The study of English literature at Cornell had its beginnings with the encouragement of the university's first president, Andrew Dickson White, who fostered the new discipline at a time in the nineteenth century when classical authors were the primary focus of academic study. Today the Cornell English Department retains the pluralistic ideals of the university's founders, but in the context of a discipline that is constantly evolving. Within the Department, ongoing debates about the role of critical theory or cultural studies, the status of popular culture, the relevance of film studies, or the definition of the words "English" and "literature" themselves, have led to new understandings of the discipline. Meanwhile, outside the Department, the growth of interdisciplinary work has led to a range of connections across the humanities at Cornell, and has given the English Department a central role in the discussion of the future of the humanities, in academia and in society at large.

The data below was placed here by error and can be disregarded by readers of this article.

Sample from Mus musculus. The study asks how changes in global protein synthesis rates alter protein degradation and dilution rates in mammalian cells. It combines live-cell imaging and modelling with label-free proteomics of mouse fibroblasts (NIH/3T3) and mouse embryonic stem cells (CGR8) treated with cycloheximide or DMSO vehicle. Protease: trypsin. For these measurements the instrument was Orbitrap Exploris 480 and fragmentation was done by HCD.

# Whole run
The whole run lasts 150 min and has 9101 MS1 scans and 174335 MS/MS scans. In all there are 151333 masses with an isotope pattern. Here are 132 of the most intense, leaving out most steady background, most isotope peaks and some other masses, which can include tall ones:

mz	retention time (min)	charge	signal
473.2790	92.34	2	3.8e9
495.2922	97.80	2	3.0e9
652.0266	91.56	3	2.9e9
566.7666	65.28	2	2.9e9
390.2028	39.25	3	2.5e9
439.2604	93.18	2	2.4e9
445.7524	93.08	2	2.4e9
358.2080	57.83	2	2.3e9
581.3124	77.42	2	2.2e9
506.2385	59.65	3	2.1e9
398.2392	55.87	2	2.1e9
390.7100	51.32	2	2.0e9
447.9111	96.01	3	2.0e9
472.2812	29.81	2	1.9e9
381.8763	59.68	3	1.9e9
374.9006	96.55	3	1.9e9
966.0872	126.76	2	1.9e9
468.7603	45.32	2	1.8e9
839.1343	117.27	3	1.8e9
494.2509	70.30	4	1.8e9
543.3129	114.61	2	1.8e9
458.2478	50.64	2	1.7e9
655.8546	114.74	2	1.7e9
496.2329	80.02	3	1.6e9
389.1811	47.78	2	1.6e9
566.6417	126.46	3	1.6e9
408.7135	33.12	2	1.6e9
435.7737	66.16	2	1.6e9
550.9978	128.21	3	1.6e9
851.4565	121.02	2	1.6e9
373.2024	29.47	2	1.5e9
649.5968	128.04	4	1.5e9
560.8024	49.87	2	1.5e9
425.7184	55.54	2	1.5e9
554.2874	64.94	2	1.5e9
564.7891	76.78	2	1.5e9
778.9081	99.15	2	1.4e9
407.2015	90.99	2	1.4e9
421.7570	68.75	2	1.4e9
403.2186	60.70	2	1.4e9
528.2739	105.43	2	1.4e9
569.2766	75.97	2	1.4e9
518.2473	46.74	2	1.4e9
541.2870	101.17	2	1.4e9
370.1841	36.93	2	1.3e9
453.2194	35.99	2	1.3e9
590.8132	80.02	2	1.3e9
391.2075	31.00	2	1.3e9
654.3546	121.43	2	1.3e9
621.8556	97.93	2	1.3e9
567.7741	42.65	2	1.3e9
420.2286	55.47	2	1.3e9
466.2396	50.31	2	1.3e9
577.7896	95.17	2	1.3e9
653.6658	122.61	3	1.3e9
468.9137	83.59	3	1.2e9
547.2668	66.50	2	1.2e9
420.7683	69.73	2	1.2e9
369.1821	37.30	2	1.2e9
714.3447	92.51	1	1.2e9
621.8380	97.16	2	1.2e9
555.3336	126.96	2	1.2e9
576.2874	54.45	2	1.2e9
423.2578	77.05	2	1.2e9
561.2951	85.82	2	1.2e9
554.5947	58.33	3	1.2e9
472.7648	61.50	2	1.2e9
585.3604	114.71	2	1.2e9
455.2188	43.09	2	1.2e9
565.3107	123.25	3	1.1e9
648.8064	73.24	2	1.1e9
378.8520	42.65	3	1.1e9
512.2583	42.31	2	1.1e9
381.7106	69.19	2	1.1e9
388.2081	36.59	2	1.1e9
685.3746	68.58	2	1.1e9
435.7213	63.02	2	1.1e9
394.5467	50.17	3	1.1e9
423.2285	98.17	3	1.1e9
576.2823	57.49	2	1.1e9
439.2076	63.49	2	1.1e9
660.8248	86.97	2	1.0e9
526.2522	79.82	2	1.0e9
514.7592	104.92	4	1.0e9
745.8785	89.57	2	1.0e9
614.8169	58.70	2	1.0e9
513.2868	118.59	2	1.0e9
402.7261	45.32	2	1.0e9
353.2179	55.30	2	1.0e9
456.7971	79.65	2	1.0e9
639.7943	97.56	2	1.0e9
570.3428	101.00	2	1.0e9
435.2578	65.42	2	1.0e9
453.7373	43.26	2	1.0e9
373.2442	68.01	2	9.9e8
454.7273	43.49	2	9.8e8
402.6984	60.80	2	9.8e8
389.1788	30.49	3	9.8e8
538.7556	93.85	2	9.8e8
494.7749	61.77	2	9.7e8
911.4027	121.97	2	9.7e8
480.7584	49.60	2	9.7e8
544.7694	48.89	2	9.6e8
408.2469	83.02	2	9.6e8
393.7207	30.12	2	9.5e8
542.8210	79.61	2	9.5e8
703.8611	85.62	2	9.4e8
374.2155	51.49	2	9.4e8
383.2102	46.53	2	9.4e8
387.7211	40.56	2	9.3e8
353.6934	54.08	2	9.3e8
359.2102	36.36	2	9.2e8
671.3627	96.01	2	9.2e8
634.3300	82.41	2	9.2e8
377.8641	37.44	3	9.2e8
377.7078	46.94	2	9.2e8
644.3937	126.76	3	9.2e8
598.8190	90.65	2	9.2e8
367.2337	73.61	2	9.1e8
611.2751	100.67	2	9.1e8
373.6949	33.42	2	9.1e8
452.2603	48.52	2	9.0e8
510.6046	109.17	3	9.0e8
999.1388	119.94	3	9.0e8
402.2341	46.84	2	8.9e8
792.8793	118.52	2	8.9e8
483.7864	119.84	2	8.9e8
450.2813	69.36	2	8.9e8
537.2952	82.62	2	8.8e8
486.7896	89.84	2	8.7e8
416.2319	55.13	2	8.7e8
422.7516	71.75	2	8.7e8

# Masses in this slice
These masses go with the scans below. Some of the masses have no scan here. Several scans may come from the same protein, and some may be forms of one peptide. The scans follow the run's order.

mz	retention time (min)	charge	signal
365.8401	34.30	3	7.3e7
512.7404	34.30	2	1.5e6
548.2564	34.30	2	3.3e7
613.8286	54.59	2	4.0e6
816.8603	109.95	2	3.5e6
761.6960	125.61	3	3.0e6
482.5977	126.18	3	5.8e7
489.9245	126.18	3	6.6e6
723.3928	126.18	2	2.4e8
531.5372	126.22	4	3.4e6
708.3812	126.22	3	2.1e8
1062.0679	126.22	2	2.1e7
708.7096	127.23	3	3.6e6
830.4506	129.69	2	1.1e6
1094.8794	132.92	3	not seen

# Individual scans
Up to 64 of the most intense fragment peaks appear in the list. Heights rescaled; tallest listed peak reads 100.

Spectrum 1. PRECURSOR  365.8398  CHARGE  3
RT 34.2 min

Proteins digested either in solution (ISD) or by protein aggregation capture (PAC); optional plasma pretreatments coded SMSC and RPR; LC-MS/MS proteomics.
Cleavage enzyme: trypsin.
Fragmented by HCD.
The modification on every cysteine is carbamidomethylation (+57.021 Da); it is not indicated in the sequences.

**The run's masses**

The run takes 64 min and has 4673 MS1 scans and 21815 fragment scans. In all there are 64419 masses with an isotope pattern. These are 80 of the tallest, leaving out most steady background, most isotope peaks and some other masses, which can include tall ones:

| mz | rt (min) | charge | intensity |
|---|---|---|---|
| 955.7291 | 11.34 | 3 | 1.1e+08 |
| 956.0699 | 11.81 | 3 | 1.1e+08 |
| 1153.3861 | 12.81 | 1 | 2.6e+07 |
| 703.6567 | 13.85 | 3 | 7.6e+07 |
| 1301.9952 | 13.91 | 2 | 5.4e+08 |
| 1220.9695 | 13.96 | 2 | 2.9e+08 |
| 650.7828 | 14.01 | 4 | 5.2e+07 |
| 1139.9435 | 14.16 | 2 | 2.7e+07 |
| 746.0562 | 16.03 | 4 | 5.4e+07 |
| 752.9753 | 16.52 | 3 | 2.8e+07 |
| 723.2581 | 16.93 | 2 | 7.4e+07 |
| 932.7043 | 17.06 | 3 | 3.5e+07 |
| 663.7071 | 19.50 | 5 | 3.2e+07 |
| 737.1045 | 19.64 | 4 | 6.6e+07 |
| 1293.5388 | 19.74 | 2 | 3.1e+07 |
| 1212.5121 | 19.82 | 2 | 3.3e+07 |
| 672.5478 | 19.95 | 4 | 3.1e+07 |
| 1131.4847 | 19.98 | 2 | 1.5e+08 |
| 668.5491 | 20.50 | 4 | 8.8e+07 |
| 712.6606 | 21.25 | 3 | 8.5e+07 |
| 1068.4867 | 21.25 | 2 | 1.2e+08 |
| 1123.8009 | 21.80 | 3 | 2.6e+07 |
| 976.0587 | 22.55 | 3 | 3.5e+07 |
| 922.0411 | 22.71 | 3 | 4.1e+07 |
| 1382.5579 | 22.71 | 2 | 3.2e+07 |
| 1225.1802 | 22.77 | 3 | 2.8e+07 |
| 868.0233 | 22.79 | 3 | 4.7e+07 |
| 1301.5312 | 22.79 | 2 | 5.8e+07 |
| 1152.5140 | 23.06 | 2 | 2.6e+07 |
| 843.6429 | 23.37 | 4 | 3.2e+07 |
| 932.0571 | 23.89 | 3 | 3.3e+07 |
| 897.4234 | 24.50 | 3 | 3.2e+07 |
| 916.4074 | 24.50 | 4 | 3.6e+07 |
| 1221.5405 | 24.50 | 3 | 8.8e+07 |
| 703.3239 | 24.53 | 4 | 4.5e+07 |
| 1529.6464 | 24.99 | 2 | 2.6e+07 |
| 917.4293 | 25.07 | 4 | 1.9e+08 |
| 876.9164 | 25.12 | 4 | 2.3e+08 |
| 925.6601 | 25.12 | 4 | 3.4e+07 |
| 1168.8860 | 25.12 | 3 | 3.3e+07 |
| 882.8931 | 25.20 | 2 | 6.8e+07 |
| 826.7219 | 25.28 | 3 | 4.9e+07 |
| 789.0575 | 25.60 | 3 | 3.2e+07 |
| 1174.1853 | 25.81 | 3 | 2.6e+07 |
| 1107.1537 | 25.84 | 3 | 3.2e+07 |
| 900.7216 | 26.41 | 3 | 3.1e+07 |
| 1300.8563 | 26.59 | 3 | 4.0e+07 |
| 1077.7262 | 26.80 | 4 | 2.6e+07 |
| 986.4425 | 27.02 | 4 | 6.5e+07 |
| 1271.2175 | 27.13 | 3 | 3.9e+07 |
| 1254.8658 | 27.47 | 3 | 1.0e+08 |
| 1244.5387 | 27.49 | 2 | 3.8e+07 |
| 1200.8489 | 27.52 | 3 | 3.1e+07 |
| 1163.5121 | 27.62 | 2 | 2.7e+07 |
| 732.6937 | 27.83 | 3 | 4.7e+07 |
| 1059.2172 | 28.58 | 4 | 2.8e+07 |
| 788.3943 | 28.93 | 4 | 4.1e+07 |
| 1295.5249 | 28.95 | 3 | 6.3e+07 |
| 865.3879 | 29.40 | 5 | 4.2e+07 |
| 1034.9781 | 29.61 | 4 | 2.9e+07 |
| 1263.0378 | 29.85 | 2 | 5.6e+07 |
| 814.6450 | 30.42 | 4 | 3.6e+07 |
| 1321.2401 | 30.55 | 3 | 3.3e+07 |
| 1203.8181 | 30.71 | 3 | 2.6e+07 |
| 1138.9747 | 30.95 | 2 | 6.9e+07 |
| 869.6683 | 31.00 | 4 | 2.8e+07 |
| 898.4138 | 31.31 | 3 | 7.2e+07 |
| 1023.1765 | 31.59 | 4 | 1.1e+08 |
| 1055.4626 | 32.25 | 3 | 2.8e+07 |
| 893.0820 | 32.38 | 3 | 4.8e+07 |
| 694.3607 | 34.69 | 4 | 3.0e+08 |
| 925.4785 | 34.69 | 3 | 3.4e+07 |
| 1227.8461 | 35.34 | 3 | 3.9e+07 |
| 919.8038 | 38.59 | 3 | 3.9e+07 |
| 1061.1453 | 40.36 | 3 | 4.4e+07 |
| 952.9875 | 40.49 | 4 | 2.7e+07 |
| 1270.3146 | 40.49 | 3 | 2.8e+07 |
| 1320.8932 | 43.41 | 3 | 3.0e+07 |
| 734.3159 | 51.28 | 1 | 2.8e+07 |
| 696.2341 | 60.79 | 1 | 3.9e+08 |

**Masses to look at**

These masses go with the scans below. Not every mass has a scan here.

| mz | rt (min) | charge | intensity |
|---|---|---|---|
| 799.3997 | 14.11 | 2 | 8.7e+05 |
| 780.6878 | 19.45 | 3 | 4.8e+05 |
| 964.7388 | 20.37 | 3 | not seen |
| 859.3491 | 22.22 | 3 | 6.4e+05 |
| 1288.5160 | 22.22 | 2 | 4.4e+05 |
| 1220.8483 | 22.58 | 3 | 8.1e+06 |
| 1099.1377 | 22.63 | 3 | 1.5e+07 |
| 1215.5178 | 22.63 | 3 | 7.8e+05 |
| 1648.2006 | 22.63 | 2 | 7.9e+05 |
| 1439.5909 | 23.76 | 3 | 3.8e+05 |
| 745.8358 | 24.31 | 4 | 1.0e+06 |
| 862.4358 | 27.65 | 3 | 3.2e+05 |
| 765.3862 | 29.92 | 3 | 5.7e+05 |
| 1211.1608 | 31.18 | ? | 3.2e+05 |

For more information, go to Cornell University Department of English Home Page.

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